The California Public Utilities Commission (CPUC) is set to convene on Tuesday to consider General Motors' Cruise unit's proposal to resolve an investigation into its failure to disclose crucial details regarding a pedestrian crash involving a self-driving car.
In December, the CPUC summoned Cruise, citing the company for allegedly misleading the agency by withholding information about the extent and severity of the accident. The commission also accused Cruise of making deceptive public statements regarding its interactions with regulatory authorities.
The incident in question occurred on October 2, when a pedestrian, struck by another vehicle, was propelled into the path of a self-driving Cruise vehicle, resulting in a 20-foot drag. Following the incident, California suspended Cruise's testing permit, prompting the company to halt all U.S. testing operations.
According to CPUC, Cruise officials failed to disclose crucial details about the crash during a subsequent conversation with a commission analyst. Specifically, the company omitted information regarding the involvement of its vehicle in the pullover maneuver, which led to the pedestrian being dragged further at a speed of 7 mph.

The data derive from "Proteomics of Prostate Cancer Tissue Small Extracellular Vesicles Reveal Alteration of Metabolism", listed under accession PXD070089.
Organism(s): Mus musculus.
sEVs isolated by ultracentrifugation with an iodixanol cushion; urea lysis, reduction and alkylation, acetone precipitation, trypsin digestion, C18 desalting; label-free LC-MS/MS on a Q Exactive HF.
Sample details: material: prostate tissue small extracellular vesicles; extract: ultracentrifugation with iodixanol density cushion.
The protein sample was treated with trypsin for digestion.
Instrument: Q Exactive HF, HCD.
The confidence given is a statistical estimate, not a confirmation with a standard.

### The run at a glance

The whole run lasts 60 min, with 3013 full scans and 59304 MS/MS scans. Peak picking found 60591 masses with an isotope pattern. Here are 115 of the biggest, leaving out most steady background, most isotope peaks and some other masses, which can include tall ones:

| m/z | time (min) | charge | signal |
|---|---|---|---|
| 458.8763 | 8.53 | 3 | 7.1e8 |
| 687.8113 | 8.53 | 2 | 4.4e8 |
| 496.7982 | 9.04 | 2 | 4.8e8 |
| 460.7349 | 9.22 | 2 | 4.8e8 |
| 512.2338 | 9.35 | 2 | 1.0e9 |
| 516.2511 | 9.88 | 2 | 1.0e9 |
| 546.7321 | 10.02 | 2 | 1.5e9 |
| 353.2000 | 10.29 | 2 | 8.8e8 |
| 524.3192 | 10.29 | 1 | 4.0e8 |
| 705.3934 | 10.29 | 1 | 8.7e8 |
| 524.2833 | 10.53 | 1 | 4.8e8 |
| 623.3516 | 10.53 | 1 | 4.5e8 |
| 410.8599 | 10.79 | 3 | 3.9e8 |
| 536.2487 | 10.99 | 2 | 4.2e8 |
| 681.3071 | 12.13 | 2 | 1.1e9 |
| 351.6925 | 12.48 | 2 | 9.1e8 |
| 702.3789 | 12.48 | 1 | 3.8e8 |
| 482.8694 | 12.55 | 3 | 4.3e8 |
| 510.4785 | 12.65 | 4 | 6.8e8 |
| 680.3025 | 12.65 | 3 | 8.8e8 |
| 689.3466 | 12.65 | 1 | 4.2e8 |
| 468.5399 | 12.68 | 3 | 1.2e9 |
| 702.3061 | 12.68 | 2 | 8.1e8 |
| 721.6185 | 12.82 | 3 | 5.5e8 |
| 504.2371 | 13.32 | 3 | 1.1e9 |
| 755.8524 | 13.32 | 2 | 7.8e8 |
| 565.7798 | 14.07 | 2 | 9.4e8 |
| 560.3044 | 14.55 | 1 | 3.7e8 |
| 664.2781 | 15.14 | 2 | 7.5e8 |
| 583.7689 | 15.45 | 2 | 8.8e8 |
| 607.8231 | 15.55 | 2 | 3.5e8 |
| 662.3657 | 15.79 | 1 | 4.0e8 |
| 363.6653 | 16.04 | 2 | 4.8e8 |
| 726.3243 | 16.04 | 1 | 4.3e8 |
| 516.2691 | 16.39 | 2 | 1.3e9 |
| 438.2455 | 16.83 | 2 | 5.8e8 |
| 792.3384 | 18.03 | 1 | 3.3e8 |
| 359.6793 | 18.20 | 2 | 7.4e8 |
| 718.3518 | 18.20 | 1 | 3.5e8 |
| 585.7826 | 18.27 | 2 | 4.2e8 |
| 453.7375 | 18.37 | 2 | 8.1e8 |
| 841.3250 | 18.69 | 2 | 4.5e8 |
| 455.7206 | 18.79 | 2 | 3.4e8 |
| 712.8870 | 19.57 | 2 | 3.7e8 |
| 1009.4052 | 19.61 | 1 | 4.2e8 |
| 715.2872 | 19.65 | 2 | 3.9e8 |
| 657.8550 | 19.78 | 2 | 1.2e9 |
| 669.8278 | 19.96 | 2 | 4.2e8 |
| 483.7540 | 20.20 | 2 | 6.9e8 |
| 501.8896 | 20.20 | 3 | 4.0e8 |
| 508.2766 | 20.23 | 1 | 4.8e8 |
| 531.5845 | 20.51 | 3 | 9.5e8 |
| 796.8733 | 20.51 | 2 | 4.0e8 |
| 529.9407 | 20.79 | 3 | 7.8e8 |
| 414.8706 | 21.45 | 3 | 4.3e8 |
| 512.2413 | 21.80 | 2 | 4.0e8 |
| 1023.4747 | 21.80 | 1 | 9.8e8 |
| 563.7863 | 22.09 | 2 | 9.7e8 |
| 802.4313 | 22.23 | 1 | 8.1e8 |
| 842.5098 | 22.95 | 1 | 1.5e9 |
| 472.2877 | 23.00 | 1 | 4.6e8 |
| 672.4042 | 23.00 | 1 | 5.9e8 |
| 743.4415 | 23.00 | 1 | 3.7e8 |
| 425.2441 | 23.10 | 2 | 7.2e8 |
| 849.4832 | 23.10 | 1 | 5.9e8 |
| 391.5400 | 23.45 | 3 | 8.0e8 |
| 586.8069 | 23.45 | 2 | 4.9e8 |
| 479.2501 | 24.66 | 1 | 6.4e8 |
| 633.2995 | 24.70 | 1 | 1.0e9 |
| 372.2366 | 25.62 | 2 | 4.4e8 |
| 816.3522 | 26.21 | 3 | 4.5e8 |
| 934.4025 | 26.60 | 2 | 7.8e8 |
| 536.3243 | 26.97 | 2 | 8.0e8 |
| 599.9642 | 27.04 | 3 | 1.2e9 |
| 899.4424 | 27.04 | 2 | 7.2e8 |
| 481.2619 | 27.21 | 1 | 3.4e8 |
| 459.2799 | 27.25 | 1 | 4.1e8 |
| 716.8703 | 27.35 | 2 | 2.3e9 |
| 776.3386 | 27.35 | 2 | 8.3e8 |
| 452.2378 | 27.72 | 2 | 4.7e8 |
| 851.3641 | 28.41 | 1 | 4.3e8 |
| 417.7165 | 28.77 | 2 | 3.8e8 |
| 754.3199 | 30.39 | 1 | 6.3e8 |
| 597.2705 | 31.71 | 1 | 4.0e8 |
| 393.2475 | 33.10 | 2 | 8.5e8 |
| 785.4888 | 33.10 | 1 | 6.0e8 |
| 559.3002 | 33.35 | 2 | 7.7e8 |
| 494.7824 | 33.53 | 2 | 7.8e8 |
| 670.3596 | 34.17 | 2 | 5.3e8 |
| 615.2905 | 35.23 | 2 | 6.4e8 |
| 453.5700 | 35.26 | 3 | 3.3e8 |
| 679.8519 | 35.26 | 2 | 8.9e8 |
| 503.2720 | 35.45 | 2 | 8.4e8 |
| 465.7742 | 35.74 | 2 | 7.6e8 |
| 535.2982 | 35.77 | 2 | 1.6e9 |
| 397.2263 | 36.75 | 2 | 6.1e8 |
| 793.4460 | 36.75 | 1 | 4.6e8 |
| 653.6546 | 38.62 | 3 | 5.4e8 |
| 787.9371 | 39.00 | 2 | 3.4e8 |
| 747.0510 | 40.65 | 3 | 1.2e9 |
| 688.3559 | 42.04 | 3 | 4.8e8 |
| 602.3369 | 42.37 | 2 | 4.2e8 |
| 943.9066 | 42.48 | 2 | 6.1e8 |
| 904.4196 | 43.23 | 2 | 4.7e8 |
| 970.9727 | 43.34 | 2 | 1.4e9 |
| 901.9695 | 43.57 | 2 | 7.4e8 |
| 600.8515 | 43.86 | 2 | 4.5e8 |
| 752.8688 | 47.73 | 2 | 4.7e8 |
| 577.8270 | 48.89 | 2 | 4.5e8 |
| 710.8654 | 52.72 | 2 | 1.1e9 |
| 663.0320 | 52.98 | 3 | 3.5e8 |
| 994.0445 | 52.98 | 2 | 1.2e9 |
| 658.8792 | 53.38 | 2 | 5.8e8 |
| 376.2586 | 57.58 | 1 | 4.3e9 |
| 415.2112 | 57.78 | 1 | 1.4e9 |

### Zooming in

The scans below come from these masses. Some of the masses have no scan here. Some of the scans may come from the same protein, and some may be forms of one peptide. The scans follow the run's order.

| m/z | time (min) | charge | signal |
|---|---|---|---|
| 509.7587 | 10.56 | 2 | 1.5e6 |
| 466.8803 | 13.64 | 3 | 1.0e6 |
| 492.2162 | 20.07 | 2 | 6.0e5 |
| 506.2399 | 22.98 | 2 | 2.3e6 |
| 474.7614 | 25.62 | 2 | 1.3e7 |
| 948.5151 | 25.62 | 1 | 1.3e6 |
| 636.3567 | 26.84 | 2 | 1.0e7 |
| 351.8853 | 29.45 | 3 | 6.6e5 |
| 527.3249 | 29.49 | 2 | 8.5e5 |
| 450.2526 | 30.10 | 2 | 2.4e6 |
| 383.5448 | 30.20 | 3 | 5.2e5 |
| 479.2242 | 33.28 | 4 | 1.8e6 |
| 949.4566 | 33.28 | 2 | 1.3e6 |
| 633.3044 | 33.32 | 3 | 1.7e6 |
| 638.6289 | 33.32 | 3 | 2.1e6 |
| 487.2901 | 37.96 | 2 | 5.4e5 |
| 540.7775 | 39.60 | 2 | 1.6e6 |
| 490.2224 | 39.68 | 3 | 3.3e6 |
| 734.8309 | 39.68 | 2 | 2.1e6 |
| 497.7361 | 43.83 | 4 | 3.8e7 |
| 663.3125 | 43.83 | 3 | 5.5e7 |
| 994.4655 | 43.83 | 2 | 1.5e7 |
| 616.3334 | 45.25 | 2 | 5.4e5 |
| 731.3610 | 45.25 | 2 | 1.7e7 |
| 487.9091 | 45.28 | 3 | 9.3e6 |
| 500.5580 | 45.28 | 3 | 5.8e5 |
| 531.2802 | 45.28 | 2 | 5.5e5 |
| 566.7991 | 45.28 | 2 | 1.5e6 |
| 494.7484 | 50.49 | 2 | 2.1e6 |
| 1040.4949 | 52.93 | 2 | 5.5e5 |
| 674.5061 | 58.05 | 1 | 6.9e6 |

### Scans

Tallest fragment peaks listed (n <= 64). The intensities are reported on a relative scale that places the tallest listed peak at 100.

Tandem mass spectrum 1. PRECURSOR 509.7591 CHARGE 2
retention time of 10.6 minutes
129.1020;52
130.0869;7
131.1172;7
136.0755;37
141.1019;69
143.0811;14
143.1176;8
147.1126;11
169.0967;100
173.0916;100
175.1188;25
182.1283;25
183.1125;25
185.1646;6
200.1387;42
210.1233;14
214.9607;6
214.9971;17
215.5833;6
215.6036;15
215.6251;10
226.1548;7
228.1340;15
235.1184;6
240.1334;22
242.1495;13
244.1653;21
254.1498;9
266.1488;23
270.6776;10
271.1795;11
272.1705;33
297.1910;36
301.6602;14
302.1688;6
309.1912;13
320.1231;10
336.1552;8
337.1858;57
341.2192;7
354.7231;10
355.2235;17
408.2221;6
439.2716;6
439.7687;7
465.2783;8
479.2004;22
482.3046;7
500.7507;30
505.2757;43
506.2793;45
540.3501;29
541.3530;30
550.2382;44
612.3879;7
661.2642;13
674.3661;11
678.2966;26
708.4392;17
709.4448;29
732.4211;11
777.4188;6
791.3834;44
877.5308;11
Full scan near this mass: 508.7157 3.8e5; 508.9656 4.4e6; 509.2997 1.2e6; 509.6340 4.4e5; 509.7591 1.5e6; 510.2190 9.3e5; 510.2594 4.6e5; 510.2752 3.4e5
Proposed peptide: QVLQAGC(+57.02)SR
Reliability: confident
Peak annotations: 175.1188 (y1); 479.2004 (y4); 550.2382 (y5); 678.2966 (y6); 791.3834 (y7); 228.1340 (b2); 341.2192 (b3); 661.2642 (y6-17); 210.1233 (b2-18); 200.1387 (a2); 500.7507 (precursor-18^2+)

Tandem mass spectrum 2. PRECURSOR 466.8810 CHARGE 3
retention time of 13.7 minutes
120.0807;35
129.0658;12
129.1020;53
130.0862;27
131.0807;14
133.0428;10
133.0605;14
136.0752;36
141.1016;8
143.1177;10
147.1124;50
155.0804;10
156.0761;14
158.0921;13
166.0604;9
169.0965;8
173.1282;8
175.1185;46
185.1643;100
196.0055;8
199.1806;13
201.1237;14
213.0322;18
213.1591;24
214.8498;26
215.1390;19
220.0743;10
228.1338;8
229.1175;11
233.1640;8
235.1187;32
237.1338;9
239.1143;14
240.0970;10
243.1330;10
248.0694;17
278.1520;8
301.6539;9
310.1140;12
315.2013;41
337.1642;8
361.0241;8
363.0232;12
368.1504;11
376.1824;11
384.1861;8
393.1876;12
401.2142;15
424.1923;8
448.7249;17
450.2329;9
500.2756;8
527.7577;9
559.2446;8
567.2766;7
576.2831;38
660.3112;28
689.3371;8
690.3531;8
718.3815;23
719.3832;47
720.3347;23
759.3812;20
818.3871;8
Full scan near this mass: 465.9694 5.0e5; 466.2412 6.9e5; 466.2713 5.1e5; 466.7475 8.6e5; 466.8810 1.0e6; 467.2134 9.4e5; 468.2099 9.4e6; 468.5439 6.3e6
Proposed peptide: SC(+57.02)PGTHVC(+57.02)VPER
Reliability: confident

In response to the investigation, Cruise has offered to pay $75,000 to settle the matter and has undertaken measures to enhance its reporting of collisions to regulatory authorities. The company commissioned a report from law firm Quinn Emanuel, which concluded that Cruise did not intentionally mislead regulators. Additionally, a technical review conducted by engineering firm Exponent revealed mapping errors and misidentification of the collision nature by the Cruise vehicle's software, prompting necessary updates.
Following the incident, California suspended Cruise's driverless testing license, leading to the withdrawal of all U.S. self-driving vehicles by the company. Cruise's CEO Kyle Vogt and co-founder Dan Kan resigned in November, and in December, the company announced a workforce reduction of 24%. General Motors disclosed plans to reduce spending at Cruise by approximately $1 billion in 2024.
In a related development, the National Highway Traffic Safety Administration initiated an investigation into pedestrian safety risks associated with Cruise's operations.